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The Clash between the United States and Belarus

karenstewart031208.jpgMove over UK and Russia, the new East vs. West diplomatic battle royale is now going down between Washington and Minsk. Today Reuters is reporting that U.S. Ambassador Karen Stewart (pictured) has been temporarily withdrawn to Washington following a recommendation from the Belarusian authorities that she return for “consultations.” This confirms an earlier report from Kommersant, which quotes the Belarusian statement on their decision to suddenly pull their ambassador Mikhail Khvostov last Friday. What is amusing and absurd about the diplomatic spat are the vast differences between each side’s reasoning for pulling their ambassadors. The Americans have issued a statement laying heavy on the human rights abuses, even going so far as to state “Following the unconditional release of all political prisoners, the United States stands ready to explore steps to improve our bilateral relations.” Good luck with that – this is Alexander Lukashenko we are talking about here – he hasn’t even heard about glastnost yet.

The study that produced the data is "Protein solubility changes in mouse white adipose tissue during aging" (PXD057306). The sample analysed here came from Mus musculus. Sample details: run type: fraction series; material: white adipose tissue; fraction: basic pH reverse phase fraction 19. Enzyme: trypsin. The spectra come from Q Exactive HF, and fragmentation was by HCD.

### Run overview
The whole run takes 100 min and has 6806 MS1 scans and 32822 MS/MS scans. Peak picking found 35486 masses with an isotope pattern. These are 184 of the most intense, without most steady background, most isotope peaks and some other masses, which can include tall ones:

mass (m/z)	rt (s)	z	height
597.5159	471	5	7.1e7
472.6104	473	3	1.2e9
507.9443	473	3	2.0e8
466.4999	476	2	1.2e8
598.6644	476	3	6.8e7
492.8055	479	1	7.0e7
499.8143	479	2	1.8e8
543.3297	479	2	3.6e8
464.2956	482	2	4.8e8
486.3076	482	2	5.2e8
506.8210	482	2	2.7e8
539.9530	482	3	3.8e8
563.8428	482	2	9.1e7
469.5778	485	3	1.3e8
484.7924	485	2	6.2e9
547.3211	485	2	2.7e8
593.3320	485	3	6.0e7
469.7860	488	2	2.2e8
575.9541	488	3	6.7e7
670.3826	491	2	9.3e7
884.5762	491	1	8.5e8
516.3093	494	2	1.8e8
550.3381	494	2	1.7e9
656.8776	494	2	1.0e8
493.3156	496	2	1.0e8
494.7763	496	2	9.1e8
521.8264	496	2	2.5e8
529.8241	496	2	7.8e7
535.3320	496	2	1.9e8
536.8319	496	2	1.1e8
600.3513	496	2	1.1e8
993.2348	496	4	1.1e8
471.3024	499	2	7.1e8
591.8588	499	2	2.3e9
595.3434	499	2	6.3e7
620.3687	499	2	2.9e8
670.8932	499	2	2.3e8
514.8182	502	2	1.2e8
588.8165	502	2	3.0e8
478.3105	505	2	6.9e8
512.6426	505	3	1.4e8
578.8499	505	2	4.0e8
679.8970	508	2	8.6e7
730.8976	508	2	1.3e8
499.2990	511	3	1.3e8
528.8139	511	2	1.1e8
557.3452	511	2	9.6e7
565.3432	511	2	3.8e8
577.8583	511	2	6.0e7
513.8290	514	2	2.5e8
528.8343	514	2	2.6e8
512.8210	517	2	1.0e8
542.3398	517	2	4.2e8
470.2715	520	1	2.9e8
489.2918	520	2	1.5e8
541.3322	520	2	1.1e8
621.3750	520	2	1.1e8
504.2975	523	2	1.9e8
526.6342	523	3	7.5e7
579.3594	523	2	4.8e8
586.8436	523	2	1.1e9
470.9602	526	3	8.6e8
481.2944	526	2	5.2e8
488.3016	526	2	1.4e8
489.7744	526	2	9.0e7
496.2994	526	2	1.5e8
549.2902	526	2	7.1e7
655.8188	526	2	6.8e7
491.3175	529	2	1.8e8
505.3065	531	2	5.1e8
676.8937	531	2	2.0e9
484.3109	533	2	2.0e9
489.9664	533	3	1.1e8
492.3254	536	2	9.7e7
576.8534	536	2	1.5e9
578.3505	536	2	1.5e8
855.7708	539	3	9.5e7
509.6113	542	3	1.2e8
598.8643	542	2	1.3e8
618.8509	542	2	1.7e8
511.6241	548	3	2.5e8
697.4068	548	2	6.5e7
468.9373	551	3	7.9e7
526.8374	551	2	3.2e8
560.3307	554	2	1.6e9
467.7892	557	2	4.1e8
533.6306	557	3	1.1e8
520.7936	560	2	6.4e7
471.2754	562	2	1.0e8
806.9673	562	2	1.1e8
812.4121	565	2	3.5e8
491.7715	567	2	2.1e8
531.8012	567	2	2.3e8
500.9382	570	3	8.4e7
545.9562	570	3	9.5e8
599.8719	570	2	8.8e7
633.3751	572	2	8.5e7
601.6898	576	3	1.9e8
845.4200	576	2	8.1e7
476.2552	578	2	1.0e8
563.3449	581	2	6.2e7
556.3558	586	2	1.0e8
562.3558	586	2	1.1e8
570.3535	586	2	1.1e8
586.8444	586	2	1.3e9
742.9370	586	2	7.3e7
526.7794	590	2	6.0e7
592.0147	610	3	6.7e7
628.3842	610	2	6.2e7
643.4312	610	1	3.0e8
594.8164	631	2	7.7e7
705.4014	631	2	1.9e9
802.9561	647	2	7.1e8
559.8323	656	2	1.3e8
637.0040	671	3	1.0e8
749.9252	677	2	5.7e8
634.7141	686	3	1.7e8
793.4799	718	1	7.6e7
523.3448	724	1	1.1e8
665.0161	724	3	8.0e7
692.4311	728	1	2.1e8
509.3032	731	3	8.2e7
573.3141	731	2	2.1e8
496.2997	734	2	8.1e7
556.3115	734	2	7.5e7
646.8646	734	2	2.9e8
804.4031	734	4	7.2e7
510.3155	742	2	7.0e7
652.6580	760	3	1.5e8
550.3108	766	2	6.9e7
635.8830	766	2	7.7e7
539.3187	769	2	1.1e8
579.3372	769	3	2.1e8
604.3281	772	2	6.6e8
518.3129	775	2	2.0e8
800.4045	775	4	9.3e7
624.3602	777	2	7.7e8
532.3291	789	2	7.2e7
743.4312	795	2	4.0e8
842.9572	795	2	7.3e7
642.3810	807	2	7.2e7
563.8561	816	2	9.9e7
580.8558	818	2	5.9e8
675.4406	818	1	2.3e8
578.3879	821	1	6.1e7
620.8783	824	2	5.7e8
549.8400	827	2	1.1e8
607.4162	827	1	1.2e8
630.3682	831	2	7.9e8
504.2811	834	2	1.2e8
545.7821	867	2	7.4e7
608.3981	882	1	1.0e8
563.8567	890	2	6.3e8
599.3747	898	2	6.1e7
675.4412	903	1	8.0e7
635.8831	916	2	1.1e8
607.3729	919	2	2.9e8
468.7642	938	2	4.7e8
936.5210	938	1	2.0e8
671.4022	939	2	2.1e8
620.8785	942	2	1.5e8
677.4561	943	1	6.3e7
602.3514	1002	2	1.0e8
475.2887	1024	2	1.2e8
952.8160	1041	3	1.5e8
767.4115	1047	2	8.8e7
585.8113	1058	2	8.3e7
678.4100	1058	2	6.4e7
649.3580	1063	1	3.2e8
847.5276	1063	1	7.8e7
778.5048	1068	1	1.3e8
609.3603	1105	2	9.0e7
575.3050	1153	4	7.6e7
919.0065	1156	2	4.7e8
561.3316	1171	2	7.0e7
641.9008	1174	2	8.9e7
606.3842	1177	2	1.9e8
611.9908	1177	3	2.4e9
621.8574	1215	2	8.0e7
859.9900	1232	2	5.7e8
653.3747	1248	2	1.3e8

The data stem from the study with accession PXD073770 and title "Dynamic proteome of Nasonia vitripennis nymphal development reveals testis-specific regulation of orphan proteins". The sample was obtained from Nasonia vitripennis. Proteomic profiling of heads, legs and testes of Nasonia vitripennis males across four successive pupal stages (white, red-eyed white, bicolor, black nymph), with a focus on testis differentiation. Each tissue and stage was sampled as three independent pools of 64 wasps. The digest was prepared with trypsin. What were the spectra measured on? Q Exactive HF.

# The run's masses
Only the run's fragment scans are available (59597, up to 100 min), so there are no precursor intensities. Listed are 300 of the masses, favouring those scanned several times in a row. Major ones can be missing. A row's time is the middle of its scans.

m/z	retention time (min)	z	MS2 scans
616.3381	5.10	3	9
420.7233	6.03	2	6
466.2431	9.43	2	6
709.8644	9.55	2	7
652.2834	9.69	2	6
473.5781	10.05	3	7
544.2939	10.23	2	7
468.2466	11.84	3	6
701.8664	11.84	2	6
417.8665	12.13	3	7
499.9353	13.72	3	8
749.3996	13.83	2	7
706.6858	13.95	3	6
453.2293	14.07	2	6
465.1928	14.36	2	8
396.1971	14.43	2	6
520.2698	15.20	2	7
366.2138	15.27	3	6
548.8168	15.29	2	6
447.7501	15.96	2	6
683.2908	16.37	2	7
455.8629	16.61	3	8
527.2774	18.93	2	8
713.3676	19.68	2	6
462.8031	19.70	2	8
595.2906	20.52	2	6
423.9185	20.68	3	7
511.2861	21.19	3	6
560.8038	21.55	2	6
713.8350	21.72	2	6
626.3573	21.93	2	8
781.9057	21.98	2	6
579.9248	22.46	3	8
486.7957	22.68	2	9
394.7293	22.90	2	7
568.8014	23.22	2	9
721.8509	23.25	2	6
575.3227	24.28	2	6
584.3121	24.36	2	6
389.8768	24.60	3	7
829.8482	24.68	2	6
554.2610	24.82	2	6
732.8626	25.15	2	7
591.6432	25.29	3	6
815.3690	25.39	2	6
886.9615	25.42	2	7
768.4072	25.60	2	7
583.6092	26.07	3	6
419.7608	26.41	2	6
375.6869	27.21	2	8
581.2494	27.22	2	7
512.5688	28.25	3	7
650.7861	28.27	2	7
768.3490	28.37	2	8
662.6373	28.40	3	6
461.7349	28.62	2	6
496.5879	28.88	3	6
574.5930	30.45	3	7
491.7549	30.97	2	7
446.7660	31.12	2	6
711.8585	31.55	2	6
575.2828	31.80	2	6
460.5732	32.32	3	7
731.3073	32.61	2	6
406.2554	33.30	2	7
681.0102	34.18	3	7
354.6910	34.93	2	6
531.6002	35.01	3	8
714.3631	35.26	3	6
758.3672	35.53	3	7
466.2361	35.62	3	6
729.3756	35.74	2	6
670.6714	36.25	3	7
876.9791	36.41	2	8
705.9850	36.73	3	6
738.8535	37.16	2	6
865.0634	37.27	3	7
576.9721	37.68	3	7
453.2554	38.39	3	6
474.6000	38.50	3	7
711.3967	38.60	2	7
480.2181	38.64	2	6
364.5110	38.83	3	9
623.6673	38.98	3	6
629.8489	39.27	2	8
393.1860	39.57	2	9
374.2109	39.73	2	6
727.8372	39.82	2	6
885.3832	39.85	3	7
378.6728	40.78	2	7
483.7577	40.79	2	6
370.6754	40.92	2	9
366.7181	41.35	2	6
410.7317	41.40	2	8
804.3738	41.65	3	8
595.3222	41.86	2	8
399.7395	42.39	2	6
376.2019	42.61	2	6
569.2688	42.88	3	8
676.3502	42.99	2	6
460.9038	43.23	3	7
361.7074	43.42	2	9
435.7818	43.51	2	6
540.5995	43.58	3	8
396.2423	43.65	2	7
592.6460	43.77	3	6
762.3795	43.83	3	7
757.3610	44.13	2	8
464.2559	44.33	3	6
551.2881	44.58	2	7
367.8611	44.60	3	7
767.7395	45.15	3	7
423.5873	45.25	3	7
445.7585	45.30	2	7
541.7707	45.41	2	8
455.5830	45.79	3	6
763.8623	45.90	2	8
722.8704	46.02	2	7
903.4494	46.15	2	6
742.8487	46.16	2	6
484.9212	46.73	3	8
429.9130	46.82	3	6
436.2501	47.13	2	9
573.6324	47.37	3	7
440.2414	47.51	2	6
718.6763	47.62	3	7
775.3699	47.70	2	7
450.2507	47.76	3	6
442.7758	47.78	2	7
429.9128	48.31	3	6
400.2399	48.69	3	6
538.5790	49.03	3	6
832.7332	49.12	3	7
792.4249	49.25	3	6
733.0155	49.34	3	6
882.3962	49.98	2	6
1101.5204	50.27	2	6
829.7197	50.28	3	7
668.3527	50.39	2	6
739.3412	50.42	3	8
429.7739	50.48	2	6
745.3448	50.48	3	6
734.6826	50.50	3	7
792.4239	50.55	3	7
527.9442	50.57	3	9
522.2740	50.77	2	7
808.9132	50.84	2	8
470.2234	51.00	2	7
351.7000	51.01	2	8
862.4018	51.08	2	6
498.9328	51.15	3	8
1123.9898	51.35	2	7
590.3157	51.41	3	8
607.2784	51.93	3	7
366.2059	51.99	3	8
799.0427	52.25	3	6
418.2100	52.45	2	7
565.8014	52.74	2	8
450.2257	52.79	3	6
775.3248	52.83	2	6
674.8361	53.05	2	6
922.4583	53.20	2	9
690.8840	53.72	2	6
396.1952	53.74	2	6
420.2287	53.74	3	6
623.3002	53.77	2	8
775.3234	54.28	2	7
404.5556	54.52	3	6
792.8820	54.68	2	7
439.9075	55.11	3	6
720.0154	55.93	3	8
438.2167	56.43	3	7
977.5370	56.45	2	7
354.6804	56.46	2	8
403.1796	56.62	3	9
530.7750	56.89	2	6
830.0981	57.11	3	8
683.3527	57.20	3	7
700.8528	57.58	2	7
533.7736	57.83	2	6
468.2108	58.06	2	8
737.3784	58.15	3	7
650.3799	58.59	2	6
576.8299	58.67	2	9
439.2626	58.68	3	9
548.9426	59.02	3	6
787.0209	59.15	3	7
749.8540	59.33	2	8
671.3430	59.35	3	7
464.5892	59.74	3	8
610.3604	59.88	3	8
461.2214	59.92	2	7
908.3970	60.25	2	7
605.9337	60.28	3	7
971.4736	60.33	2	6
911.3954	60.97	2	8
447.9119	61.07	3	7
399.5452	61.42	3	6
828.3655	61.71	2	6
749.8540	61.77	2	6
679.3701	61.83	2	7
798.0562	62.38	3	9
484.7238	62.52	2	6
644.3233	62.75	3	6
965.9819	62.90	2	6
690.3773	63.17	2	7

In fact, earlier this week during a ceremony held for International Women’s Day, President George Bush spoke about Irina Kozulina, the activist and wife of Belarus’s most well known political prisoner Alexander Kozulin. Kozulin, who had placed second in the 2006 rigged presidential elections, was only released from prison for three days to attend his wife’s funeral (she had died of cancer), and was denied the opportunity to be with her during her final days.An administration displaying this level of cruelty would seem unlikely to free the political prisoners just to re-establish diplomatic relations – but perhaps Washington has already figured out what hurts Minsk the most: money. And oddly, they have Russia to thank for showing them how to properly twist Lukashenko’s arm. Minsk went into hysterics over their energy dispute with Moscow, and ended up having to borrow money from their only friend left in the world – Venezuela President Hugo Chavez.The hostile discourse between the two governments over the past week shows that the Americans have really struck a nerve. This seems plainly evident from the truculent statement from the Belarusian Ministry of Foreign Affairs, which assumes a mighty posture against those Yankee imperialists, and threatens to escalate with more retaliations “of harsh character” to these provocations. The straightforward criticisms of human rights has never seemed to bother Lukashenko (they have been ignoring these claims for decades) but rather the recent sanctions on the state-owned oil company Belneftekhim. In November of last year, the U.S. Treasury froze accounts of the company in the United States and its branches in Germany, Latvia, Ukraine, Russia and China, as well as accounts of Belneftekhim USA Inc., a move which has been vigorously protested by the Belarusian authorities.According to the civil society group Charter 97, President Lukashenko directly threatened to eject Ambassador Stewart back in December following the freezing of accounts, stating “She will be the first to be thrown away … She hangs out with opposition and says that sanctions can be imposed on Belarus.” Another MFA statement complained that the sanctions against the state-owned firm constituted a violation of the Helsinki Final Act, as the economic coercion violates the sovereignty of the nation. They are now depending upon Russia and the United Kingdom to act on their behalf within the OECD to convince the Americans to unfreeze Belneftekhim. Their statement reads “The Republic of Belarus underlines that United States’ violation of the Memorandum provisions radically undermines US trustworthiness as a partner. Can anyone trust the US after all, all the more so, in such a strategic cause as non-proliferation of nuclear weapons?“But the dirt really started flying at the end of last week during a Daily Press Briefing with State Dept. Spokesman Tom Casey on the 7th, when he claimed that Belarusian Foreign Ministry convoked a closed meeting with all the heads of the OSCE to complain about the activities of the U.S. Embassy, and asked for the withdrawal. Casey said “we are appreciative of the fact that they have released several of the political prisoners. And we, in fact, noted at the time that if they were to release the remaining political prisoners, very specifically Mr. Kozulin, then we might be in a position to engage with them and begin a dialogue on how we might be able to improve relations. But frankly, if the Belarusian Government wishes to shoot itself in the foot, they’re welcome to do so.“Belarus quickly responded to this statement, claiming that the Americans were indeed present for the meeting with other OSCE representatives, and that they expect the State Dept. to disavow the statement by the press secretary.As the Russians quickly proved last year, the Lukashenko dictatorship is propped up by its control over the economy, and when their ability to deliver cheap energy was threatened by the Kremlin, the panic among the bureaucracy was widely visible (some even claim that control over natural gas supply is what created the dictatorship). Then Gazprom’s games with prices to Minsk ended as soon as they were able to snatch away control of Beltransgaz in exchange for inflated overdue gas debts that everyone knew Belarus had no chance of paying (the Russians love a good asset swap). So with a reduced income stream thanks to Moscow, the Belarusian government is having to get creative in finding ways to fund its power over society, and likely Belneftekhim has become the president’s most important personal piggy bank – explaining the disproportionate reaction.The CEO from the U.S. Belneftekhim entity has stated that the company “comprises largest enterprises that substantially influence the economic potential of the Republic of Belarus and to some extent the world market.” It is hard to find much transparent information about the company, but some sources indicate that the state monopoly comprises about 50 companies and 120,000 employees, while taking on activities in Venezuela (thank you, Hugo!), Kaliningrad, Africa, Asia, and is involved in dozens of securities ventures. Last year, the company was at the center of an oil industry corruption probe, and some of its top executives with ties to the KGB were arrested on charges of embezzlement and spreading state secrets.So while one side of this dispute continues to talk only about the political prisoners, the other will only talk about the sanctions on their money train. I hope that eventually Belarus and the United States can at least start talking about the same topic, as we may be approaching a very interesting moment in this country with the changing of the guard in the Kremlin and the weakening of President Chavez’s support in Venezuela. I wouldn’t be surprised if we see Minsk look to Tehran for help next, but never underestimate Lukashenko’s ability to slip out of sticky situations – no one stays in power for 14 years without being rather crafty and dangerous.